Today the world is as globalized as it could be - - yet we struggle to find meaning in our daily existence.

30 November 2012

Mamiya M645

My great friend and brother was kind enough to send me his Mamiya M645 from Japan to use, instead of it collecting dust around his apartment. One of the first things I noticed was that using a medium format film camera, such as the 645, exponentially slowed down my film game. Furthermore, without a metering system, I had to whip out my iPhone every time I wanted to take a shot. Sometimes, I would visualize a frame, pull out my iPhone, turn all the dials to their correct position, then simply not take the photograph. It's weird. I felt as if there was no justification for wasting a frame. As a street photographer, it's even harder to capture moments that are fleeting with such a rugged camera. Furthermore, the format (length by width), while not completely square-shaped, yet comparable to an enlarged 35mm size, was still difficult to get used to right off the bat. It is also noticeably much more heavier than my M6. On top of that, I'm not a big fan of carrying around too much gear. I'd rather devote all my attention to one camera. To each his or her own, I suppose.

The first thing I did was find a waist-level finder. Luckily, I found one after visiting a few shops around Chungmuro. As I peered into the waist-level finder, it was as if I had entered another world. Words could not explain how I felt at that exact moment, but it seemed almost fantastical. Like an illusion, I was sent to an altered universe, paralleling my surrounding reality, but distant and intangible. Like a story that could not be understood by all, but only to those that have peered through it's mysterious glass.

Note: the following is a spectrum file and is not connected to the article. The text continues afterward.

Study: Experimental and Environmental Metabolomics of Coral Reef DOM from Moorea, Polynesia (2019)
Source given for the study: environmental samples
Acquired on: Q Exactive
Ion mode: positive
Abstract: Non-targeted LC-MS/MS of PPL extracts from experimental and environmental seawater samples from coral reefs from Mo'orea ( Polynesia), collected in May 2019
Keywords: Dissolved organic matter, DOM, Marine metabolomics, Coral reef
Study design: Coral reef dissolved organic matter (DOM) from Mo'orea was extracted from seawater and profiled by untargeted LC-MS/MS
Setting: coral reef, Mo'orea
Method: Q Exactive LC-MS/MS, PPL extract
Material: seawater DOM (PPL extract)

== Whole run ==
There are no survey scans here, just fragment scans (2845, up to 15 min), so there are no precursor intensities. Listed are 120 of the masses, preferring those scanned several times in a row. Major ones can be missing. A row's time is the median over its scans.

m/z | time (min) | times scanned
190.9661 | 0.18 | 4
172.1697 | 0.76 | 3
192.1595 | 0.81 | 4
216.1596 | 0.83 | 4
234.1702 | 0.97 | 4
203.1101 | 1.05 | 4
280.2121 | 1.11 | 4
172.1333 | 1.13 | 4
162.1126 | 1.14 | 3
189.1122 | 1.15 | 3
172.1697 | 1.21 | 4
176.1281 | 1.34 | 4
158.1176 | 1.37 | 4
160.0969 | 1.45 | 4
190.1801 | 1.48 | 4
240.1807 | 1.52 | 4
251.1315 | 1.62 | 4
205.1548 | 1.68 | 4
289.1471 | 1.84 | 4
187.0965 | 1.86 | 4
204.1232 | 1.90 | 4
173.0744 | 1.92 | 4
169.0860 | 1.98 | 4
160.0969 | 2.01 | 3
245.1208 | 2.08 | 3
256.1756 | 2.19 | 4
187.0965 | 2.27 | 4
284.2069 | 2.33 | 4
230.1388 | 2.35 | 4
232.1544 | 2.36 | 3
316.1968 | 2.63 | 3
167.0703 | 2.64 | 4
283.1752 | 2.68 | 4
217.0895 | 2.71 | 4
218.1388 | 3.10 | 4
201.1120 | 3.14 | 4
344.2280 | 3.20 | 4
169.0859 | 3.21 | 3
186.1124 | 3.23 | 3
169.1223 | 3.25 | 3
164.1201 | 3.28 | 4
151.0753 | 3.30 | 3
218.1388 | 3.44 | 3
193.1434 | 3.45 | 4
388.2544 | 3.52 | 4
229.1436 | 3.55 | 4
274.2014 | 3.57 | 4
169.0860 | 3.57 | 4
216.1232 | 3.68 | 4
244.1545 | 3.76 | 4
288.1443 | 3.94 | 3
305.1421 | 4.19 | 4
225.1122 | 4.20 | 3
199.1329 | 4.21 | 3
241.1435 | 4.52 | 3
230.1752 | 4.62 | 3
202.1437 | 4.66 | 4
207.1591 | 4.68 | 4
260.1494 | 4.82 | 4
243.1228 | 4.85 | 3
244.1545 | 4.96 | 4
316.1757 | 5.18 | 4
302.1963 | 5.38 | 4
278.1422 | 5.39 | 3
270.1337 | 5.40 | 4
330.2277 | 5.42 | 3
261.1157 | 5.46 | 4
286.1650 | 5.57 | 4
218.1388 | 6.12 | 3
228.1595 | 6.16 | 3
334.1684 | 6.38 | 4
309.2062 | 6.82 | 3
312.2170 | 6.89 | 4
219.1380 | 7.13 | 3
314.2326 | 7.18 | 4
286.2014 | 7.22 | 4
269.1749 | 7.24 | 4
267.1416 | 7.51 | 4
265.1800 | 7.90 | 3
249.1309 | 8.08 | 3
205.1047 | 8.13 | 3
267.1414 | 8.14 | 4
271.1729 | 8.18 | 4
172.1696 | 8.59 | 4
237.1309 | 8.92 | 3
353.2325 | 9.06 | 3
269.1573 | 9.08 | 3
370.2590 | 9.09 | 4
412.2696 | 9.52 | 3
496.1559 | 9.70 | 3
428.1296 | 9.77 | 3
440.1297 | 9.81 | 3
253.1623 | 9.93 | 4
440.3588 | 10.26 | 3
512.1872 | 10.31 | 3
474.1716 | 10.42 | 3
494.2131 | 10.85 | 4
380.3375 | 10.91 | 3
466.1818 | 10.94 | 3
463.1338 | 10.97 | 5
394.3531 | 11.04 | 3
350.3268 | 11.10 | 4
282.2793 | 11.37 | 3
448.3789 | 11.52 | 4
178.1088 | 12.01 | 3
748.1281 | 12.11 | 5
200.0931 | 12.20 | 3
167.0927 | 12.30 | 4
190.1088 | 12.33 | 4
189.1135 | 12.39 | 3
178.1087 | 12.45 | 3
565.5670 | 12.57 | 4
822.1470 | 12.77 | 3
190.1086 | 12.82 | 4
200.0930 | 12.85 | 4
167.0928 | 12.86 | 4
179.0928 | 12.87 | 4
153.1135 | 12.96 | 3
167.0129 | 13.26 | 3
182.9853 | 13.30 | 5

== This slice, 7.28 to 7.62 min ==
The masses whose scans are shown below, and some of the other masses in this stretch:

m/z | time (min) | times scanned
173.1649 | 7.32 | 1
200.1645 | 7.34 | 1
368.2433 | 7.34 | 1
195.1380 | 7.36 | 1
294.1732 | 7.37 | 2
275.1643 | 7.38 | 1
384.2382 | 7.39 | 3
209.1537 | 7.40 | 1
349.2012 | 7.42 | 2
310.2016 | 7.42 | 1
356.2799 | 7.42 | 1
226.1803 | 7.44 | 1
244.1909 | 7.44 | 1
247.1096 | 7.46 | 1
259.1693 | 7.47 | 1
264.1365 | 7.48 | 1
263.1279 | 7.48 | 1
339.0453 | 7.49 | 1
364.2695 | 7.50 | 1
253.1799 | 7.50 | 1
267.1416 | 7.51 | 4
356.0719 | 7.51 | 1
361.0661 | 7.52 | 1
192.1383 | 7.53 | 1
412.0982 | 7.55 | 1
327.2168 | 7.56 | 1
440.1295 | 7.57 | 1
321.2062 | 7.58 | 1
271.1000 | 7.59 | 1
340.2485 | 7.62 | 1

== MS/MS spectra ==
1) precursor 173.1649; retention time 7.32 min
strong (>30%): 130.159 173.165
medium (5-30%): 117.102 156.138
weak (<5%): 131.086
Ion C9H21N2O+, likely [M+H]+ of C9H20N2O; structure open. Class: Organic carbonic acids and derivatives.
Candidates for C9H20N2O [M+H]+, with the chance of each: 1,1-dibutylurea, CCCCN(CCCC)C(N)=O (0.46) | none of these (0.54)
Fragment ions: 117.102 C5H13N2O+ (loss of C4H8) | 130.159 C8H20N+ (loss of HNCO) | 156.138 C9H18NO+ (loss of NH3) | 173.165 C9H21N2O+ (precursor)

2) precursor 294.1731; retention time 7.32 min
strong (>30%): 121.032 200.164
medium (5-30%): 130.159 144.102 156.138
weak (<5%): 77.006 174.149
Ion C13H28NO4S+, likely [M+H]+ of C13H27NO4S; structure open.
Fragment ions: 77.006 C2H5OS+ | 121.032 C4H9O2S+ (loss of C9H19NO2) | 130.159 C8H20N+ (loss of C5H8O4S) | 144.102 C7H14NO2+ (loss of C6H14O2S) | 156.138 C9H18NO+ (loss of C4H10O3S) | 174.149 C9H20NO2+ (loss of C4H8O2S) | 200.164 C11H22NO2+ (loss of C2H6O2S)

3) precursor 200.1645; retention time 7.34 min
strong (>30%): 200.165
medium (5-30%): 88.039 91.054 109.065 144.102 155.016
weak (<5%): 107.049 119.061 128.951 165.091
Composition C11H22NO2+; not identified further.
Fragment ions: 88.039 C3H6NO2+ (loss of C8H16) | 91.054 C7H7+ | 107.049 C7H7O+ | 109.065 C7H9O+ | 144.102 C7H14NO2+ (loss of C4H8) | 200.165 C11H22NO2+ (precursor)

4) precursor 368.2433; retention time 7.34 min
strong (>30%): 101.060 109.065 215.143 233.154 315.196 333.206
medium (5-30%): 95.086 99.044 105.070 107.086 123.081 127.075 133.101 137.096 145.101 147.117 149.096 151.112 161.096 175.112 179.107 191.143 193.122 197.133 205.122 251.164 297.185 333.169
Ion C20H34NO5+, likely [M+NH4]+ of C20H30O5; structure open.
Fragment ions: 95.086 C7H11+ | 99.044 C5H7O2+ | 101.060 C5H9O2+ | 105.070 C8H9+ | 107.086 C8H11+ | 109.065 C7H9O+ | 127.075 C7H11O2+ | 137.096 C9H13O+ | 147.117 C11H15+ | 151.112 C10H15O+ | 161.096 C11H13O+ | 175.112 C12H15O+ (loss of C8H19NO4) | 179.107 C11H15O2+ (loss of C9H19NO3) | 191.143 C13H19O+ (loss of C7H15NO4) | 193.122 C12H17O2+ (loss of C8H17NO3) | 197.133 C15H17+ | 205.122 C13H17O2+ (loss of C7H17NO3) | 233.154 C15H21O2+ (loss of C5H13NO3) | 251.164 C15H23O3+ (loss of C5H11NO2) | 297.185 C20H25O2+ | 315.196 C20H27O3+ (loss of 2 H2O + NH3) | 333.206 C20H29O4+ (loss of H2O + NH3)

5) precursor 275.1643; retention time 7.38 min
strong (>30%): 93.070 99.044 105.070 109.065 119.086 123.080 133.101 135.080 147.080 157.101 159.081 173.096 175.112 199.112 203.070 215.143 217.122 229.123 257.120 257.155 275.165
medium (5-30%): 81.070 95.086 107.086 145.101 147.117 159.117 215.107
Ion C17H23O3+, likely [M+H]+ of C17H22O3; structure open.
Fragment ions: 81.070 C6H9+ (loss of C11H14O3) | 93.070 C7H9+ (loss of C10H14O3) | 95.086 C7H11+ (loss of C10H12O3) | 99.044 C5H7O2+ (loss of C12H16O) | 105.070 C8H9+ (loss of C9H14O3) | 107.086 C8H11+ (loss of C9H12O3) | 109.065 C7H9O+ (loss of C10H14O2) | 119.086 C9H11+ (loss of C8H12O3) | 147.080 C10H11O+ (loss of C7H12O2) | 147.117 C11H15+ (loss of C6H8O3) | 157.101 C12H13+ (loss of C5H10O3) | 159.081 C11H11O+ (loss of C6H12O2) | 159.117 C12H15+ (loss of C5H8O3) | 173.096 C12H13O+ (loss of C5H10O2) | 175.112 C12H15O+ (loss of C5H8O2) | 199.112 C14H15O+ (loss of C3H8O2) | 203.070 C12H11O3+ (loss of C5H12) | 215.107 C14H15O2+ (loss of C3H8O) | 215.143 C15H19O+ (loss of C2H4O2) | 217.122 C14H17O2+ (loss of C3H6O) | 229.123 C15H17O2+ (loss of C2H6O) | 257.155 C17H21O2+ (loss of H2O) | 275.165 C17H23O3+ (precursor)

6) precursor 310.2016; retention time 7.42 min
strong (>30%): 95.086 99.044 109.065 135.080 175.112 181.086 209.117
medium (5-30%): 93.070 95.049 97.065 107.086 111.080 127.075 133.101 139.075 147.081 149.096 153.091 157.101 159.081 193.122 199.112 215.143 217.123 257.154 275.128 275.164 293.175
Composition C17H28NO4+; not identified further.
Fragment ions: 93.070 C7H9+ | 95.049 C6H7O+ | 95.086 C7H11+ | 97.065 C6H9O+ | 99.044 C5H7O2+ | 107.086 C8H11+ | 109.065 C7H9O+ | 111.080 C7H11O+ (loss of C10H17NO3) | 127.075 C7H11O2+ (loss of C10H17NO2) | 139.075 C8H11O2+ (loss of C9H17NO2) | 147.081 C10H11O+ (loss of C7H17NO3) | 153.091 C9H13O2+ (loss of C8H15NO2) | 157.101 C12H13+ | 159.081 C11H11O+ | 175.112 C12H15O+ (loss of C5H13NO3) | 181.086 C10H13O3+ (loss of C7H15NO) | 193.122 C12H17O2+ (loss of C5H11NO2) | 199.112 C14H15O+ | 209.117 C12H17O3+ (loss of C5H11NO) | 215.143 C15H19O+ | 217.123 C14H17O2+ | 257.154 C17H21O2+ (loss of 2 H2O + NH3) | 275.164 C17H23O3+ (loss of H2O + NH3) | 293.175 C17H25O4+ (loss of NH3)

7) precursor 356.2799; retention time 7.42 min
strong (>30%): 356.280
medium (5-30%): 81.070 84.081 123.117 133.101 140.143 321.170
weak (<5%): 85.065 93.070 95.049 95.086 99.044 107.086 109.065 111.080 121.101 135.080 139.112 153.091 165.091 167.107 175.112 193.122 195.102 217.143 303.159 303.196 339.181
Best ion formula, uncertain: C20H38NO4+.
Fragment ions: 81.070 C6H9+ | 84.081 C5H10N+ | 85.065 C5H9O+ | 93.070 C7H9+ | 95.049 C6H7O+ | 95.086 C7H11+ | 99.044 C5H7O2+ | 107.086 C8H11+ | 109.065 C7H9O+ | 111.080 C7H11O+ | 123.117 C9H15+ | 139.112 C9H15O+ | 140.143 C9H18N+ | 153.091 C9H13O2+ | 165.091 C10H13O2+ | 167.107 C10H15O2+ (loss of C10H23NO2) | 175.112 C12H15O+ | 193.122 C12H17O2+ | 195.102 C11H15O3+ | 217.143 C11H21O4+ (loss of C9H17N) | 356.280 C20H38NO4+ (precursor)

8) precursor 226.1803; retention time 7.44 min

Or something like that.

I never thought it would take me this long to expose 16 frames. But as they say, "slow and steady wins the race."
Thanks Keny for letting me borrow the camera! (You can check out his work here:

Camera: Mamiya 645
Roll: Kodak Portra 400


m645r1-1 If you've ever roamed around Chungmuro, this should be a familiar face. He actually had/has an M3 that the man himself, Henri Cartier-Bresson used back in the day. I actually contemplated selling my M6 that day. I'm glad that I didn't. Too bad this portrait came out of focus.

m645r1-2 Some random tourists asking for directions. I hope it doesn't take me too long to get adjusted to the 645 framing.

m645r1-7 Dang, missed the focus here too! This was along the Cheonggyecheon during the Lantern Festival.

m645r1-3 Sometimes you just have to stand in one place and wait.

m645r1-4 This certainly looked a lot cooler in person. I wasn't sure what I was framing here, lol.

m645r1-5 As this is a busy intersection, I had to wait a while to make sure no cars would enter the frame. I'm glad this turned out alright. Gyeongbukgung Palace.

m645r1-8 I think I metered this frame incorrectly. Or, the lens is not as sharp as I expected at infinity. Please advise!

m645r1-10 By far one of my favorite frames from this set. I love how the oof background isn't too wild.

m645r1-12 I met a Hong-Kong couple as I was leaving Samcheongdong. They were kind enough to let me take their photograph. Good thing I got his email!

m645r1-6 Then I bumped into Miyoshi at Myeongdong. She's always so fashionable.

I need new photographing locations.
Please help!



haserad said...

Glad you got a roll in! How much did the top down cost and did you try both lenses? I think a 80 1.9 exists, too, thats supposed to be sharp. Try not compare the sharpness with your leica :) haha. Cool to see some portraits with the camera, since I didn't take any!

Stella M. Lee said...

new photography location = USA :)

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